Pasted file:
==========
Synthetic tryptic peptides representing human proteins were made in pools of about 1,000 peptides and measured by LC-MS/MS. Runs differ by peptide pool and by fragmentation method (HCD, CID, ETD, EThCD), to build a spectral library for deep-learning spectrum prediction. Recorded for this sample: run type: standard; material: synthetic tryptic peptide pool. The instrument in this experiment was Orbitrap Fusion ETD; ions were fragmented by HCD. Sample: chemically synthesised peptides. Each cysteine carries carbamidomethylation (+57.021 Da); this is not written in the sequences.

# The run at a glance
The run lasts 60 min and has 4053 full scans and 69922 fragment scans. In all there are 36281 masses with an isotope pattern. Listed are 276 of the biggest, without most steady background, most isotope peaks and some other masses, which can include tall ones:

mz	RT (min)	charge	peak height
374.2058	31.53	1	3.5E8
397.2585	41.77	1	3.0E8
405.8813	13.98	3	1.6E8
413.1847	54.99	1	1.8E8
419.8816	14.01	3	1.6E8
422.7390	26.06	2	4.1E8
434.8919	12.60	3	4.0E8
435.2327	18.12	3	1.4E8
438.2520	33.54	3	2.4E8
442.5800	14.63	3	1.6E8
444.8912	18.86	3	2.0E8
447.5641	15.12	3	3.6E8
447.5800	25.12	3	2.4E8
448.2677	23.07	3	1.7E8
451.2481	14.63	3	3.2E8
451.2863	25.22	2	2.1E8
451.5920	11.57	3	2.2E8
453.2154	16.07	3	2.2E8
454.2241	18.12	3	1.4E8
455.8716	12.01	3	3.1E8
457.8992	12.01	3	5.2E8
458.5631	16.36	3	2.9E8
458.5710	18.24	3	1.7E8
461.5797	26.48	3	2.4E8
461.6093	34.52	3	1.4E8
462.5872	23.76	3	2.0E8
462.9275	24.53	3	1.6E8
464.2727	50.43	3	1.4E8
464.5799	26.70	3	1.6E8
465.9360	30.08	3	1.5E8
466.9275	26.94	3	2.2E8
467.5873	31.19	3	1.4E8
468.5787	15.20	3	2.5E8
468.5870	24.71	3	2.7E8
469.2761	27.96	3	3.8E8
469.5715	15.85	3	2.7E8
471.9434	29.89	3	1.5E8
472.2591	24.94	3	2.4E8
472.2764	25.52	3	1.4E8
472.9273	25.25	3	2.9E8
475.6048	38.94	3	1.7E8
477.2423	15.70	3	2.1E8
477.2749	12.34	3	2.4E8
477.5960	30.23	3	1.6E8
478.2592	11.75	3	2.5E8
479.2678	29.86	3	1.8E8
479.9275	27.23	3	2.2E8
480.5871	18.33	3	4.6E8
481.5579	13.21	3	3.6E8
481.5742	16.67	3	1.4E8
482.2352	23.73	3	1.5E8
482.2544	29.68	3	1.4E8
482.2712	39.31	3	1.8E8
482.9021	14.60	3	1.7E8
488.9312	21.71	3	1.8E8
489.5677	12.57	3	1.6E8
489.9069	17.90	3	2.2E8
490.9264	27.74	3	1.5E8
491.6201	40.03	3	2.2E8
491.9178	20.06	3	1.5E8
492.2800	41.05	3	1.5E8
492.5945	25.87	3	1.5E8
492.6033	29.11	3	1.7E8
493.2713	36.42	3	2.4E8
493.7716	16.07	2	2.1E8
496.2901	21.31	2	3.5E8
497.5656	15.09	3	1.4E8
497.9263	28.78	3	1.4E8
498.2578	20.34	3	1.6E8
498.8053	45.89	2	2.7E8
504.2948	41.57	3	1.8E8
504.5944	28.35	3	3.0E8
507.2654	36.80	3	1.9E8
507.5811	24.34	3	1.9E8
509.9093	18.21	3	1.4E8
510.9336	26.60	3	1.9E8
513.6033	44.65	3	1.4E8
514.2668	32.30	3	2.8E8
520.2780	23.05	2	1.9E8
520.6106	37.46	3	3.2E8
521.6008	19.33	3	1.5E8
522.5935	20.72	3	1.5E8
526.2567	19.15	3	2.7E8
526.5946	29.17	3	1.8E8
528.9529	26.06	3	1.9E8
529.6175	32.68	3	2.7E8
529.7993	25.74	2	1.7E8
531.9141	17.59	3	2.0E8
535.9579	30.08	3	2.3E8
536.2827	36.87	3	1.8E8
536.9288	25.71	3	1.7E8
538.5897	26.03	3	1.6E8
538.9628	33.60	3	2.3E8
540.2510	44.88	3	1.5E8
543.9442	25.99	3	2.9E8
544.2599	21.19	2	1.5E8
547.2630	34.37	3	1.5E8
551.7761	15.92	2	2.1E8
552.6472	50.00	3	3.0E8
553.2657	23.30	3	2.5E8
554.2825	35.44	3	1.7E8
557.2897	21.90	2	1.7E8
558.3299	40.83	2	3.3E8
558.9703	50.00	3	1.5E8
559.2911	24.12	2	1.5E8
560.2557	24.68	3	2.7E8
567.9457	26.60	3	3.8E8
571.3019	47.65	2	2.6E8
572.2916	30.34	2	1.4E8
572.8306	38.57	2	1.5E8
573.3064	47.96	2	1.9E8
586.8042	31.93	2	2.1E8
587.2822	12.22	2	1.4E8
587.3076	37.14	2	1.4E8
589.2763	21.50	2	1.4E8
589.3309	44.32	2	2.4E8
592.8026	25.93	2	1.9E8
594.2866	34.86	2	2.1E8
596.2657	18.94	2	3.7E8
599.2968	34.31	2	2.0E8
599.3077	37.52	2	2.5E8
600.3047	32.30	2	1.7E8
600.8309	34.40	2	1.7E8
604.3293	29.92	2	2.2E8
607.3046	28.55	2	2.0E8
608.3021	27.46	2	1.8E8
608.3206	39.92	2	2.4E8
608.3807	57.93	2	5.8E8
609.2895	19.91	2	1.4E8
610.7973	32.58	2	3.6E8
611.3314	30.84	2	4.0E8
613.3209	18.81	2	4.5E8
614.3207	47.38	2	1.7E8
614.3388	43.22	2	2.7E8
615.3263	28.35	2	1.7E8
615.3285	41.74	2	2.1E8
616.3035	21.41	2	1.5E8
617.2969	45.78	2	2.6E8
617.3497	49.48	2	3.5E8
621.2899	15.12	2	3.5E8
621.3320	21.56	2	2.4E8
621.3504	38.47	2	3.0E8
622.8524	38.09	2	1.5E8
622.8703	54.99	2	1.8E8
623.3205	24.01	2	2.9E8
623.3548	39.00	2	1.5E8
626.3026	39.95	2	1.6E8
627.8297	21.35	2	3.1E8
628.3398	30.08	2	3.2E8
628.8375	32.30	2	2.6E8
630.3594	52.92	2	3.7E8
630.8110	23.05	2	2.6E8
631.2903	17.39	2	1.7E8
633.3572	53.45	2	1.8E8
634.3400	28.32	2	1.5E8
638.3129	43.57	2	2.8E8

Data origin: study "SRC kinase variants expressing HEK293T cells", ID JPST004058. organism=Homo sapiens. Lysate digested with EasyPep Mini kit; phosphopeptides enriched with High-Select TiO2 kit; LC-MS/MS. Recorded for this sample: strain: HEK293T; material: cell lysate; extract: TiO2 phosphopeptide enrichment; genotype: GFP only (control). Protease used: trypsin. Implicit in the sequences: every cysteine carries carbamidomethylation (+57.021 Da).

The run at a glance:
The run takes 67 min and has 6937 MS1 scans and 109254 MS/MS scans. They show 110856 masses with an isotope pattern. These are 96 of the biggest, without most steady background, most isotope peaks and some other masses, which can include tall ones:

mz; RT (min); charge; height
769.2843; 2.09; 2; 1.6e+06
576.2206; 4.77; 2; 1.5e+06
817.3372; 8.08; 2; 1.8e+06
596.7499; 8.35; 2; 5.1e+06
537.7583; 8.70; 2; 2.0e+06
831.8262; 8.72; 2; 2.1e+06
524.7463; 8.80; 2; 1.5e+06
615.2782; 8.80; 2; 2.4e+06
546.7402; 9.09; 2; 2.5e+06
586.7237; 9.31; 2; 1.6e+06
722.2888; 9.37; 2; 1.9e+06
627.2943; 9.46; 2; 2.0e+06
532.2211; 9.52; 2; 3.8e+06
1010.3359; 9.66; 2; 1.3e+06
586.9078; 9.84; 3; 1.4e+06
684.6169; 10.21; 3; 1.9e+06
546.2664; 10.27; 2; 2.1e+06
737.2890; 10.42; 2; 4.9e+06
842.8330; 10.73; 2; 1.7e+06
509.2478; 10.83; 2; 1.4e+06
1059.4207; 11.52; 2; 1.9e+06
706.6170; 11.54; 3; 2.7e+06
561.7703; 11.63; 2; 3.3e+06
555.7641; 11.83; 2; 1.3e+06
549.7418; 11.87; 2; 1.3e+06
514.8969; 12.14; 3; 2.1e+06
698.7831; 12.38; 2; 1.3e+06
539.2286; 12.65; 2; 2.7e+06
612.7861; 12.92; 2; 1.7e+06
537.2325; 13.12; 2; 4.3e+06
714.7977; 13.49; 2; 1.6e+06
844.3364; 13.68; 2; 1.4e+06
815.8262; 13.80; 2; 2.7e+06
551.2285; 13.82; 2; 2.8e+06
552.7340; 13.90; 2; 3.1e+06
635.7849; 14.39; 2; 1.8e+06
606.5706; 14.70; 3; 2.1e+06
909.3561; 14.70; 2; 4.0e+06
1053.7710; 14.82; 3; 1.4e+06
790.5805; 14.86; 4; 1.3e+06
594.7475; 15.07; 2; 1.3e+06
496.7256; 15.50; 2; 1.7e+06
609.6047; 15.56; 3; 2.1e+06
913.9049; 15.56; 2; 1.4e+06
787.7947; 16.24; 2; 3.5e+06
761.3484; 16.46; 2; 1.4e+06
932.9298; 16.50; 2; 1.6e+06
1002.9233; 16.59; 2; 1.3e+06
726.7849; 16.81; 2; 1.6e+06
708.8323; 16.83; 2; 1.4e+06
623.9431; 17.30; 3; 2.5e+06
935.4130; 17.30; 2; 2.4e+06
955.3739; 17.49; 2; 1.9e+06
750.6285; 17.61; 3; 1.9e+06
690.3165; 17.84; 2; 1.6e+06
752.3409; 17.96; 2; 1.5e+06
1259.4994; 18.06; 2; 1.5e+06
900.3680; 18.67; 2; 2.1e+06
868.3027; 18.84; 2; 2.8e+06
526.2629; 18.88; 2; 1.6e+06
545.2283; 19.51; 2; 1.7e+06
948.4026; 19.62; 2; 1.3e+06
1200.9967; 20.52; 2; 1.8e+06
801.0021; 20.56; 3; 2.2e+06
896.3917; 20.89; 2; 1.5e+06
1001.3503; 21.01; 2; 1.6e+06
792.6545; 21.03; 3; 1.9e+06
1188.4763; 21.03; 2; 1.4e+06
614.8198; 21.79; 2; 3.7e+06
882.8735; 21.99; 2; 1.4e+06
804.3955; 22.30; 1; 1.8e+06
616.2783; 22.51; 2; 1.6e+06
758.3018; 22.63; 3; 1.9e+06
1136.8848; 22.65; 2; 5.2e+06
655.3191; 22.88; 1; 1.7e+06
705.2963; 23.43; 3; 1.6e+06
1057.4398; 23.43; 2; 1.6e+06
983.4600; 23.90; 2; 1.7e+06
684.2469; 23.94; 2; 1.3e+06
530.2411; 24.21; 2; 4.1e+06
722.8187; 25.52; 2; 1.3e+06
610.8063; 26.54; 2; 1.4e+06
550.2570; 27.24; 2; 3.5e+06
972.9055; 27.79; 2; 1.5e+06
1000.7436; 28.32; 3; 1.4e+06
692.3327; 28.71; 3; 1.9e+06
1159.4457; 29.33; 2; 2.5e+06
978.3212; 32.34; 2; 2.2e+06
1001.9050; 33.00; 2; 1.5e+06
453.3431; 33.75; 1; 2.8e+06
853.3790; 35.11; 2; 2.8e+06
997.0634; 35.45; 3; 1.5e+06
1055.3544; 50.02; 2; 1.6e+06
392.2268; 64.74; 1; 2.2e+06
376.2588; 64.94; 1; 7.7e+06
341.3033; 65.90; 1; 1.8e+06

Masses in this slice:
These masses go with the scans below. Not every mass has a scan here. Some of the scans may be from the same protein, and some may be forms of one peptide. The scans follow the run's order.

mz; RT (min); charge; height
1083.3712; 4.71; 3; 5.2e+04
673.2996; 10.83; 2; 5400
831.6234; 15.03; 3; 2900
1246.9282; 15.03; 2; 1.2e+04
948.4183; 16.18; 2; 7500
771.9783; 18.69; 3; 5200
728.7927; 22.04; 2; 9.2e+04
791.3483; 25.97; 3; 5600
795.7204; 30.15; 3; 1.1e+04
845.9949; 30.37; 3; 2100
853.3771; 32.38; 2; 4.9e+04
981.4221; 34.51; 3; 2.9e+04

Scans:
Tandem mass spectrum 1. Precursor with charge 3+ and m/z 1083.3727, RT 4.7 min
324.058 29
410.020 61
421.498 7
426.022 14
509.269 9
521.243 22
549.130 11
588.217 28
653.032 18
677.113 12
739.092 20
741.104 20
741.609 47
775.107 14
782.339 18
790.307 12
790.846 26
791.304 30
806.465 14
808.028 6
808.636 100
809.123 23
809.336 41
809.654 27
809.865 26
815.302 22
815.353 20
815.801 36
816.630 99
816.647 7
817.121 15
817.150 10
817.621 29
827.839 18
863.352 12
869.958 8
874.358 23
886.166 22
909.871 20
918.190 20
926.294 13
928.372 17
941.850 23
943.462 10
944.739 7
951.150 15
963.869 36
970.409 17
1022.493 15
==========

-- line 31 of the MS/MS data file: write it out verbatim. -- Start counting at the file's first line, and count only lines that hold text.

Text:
462.9275	24.53	3	1.6E8